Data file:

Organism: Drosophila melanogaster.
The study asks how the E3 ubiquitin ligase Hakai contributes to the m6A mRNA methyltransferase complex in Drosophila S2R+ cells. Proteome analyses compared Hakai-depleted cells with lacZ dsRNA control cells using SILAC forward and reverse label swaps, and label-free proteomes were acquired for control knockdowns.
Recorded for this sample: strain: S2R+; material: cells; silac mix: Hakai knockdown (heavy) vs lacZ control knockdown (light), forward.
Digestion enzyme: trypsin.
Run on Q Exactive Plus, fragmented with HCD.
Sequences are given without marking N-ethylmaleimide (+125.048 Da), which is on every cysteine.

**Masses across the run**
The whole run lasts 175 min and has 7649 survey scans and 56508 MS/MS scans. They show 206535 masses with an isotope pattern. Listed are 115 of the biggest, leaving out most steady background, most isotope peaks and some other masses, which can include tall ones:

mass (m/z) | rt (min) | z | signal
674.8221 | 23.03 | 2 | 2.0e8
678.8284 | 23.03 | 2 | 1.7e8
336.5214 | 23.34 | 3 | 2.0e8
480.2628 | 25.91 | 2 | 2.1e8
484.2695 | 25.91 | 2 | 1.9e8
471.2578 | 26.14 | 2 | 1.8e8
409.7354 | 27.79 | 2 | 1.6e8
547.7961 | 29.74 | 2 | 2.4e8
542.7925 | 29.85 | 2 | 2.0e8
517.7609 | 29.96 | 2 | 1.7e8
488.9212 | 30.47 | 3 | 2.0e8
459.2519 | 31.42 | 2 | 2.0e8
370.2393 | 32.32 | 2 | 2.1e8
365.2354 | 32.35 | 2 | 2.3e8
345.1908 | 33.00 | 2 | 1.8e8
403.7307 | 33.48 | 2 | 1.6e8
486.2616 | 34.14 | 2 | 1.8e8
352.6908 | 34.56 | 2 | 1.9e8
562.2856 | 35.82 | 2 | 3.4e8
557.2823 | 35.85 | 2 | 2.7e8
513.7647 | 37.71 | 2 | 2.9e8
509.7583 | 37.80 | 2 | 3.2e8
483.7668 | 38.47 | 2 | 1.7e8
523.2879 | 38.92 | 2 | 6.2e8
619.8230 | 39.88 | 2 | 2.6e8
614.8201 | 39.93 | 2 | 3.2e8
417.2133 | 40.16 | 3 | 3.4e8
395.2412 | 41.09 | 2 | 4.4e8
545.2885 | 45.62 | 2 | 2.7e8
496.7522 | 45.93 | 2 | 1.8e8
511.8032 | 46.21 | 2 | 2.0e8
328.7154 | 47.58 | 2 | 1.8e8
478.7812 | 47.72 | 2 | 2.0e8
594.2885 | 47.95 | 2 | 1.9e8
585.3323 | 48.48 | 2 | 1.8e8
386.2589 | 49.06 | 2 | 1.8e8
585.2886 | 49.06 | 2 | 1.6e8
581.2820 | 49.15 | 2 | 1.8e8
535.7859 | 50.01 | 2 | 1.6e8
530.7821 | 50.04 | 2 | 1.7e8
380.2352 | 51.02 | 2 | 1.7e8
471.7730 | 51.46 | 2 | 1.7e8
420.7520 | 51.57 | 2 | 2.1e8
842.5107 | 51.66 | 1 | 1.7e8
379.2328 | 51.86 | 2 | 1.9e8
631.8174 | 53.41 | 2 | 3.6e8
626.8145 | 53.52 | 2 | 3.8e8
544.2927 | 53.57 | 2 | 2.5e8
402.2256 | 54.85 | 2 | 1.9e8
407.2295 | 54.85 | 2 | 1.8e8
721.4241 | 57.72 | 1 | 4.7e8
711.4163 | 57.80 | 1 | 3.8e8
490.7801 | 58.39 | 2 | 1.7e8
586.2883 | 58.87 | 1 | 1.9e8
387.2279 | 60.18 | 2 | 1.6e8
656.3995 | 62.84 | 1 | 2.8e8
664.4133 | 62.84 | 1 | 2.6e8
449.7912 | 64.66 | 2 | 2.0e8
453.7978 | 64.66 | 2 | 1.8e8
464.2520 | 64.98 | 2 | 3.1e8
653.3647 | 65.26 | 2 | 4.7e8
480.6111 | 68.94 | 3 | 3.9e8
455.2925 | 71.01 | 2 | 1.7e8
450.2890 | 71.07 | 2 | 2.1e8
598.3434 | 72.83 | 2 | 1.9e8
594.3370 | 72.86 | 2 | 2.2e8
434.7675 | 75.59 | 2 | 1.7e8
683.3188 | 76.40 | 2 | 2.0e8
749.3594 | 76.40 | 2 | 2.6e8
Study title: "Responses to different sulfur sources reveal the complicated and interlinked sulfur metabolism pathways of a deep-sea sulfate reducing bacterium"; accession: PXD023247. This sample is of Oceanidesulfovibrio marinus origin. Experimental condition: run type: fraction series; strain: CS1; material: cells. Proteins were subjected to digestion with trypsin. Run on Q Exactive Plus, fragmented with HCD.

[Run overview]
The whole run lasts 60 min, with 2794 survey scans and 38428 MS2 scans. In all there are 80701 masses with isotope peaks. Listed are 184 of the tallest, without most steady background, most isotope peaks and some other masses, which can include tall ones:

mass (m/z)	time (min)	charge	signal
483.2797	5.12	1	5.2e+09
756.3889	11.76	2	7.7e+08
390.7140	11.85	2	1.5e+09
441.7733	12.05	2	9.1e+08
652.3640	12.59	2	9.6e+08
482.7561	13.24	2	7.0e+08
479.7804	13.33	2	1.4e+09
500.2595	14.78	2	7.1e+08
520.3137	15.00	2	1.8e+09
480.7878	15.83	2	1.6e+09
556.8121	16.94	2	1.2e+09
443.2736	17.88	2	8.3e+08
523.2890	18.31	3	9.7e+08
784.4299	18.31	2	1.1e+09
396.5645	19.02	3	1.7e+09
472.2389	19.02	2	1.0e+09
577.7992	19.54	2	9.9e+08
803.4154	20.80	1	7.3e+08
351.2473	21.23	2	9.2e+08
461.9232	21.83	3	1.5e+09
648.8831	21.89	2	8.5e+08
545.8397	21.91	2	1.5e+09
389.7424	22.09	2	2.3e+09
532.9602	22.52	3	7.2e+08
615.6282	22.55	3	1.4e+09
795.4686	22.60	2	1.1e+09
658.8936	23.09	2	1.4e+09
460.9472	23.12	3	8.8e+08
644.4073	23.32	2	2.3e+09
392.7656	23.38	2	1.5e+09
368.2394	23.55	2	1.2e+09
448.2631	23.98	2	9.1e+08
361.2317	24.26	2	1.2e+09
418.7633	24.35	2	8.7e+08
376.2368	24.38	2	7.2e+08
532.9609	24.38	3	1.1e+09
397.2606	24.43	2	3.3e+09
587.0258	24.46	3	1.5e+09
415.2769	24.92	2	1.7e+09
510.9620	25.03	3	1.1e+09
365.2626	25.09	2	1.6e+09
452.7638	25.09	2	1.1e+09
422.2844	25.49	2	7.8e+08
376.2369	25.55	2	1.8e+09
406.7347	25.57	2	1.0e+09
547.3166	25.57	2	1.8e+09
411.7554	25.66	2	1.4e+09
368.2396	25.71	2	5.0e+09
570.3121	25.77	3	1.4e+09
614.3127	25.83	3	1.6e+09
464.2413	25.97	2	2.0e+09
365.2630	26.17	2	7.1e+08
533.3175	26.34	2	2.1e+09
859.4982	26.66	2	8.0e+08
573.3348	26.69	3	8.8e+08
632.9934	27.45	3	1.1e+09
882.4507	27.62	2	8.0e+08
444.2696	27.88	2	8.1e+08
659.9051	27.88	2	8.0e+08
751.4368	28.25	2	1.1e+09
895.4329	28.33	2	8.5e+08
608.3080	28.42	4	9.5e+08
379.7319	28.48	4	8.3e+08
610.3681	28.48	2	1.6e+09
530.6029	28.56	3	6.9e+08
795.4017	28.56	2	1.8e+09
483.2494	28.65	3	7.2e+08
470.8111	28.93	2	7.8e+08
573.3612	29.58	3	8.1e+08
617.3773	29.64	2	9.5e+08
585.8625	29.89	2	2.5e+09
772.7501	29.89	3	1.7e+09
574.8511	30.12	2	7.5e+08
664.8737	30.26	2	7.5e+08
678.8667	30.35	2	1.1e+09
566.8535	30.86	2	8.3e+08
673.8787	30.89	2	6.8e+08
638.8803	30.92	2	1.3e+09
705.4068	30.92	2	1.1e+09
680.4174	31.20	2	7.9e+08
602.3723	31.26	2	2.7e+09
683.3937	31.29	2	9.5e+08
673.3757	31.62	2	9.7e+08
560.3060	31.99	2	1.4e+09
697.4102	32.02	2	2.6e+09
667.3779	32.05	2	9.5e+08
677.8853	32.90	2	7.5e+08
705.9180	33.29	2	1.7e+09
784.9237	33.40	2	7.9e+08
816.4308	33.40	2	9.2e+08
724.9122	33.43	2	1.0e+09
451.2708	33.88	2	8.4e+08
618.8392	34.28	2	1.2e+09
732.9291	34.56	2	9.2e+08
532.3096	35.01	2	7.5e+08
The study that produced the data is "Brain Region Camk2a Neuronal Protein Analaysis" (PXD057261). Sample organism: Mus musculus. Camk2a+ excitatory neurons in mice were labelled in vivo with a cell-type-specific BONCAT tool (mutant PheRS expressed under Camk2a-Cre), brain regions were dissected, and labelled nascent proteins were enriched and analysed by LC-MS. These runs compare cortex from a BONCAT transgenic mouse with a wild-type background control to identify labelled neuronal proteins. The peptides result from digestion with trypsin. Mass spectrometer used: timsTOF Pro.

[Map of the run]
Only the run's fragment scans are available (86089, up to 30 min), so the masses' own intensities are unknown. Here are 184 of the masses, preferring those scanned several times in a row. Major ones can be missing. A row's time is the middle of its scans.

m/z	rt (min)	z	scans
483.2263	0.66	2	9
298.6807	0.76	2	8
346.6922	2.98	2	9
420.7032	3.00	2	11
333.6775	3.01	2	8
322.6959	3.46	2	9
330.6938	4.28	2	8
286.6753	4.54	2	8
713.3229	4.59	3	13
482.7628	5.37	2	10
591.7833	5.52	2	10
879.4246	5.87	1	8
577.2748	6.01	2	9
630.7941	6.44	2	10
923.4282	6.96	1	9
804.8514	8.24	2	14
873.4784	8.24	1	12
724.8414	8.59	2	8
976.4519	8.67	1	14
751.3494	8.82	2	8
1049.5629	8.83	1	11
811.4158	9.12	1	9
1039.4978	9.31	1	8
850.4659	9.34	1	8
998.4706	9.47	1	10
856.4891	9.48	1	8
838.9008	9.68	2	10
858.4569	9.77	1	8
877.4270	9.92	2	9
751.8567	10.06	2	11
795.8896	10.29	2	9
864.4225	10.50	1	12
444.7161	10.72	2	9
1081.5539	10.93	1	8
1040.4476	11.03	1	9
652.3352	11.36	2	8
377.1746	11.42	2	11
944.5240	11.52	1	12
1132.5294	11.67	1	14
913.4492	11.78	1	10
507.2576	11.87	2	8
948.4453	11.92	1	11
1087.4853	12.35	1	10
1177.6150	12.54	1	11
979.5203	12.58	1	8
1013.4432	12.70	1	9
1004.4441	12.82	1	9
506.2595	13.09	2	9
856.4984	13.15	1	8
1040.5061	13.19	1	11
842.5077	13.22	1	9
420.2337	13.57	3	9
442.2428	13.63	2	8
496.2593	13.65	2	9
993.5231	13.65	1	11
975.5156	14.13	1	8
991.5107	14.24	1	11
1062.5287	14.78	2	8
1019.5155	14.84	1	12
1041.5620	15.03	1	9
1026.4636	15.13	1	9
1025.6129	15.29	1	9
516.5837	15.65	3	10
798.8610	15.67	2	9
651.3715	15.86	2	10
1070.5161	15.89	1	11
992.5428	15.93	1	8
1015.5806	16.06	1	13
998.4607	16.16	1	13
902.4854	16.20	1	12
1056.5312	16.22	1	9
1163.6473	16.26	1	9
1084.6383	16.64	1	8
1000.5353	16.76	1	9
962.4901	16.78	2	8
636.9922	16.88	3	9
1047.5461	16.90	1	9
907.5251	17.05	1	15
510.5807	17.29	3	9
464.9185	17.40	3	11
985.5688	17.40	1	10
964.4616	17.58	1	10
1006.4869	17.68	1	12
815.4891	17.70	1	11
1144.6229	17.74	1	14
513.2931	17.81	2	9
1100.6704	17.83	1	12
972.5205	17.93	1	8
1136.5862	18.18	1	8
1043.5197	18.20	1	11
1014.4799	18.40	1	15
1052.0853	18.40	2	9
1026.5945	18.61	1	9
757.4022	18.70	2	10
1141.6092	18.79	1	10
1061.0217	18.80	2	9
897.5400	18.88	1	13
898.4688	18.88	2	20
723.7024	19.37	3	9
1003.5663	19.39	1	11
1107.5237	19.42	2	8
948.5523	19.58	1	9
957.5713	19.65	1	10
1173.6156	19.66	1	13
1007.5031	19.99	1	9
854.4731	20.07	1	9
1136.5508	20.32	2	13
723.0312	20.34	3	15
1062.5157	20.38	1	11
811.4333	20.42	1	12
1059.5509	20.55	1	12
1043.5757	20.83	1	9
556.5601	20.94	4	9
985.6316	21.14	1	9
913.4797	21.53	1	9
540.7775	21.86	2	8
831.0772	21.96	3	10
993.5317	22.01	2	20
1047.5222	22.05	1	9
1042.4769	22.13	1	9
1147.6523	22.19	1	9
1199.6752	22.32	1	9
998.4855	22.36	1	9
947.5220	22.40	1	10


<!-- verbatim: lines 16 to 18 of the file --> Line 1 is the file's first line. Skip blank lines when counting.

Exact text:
409.7354 | 27.79 | 2 | 1.6e8
547.7961 | 29.74 | 2 | 2.4e8
542.7925 | 29.85 | 2 | 2.0e8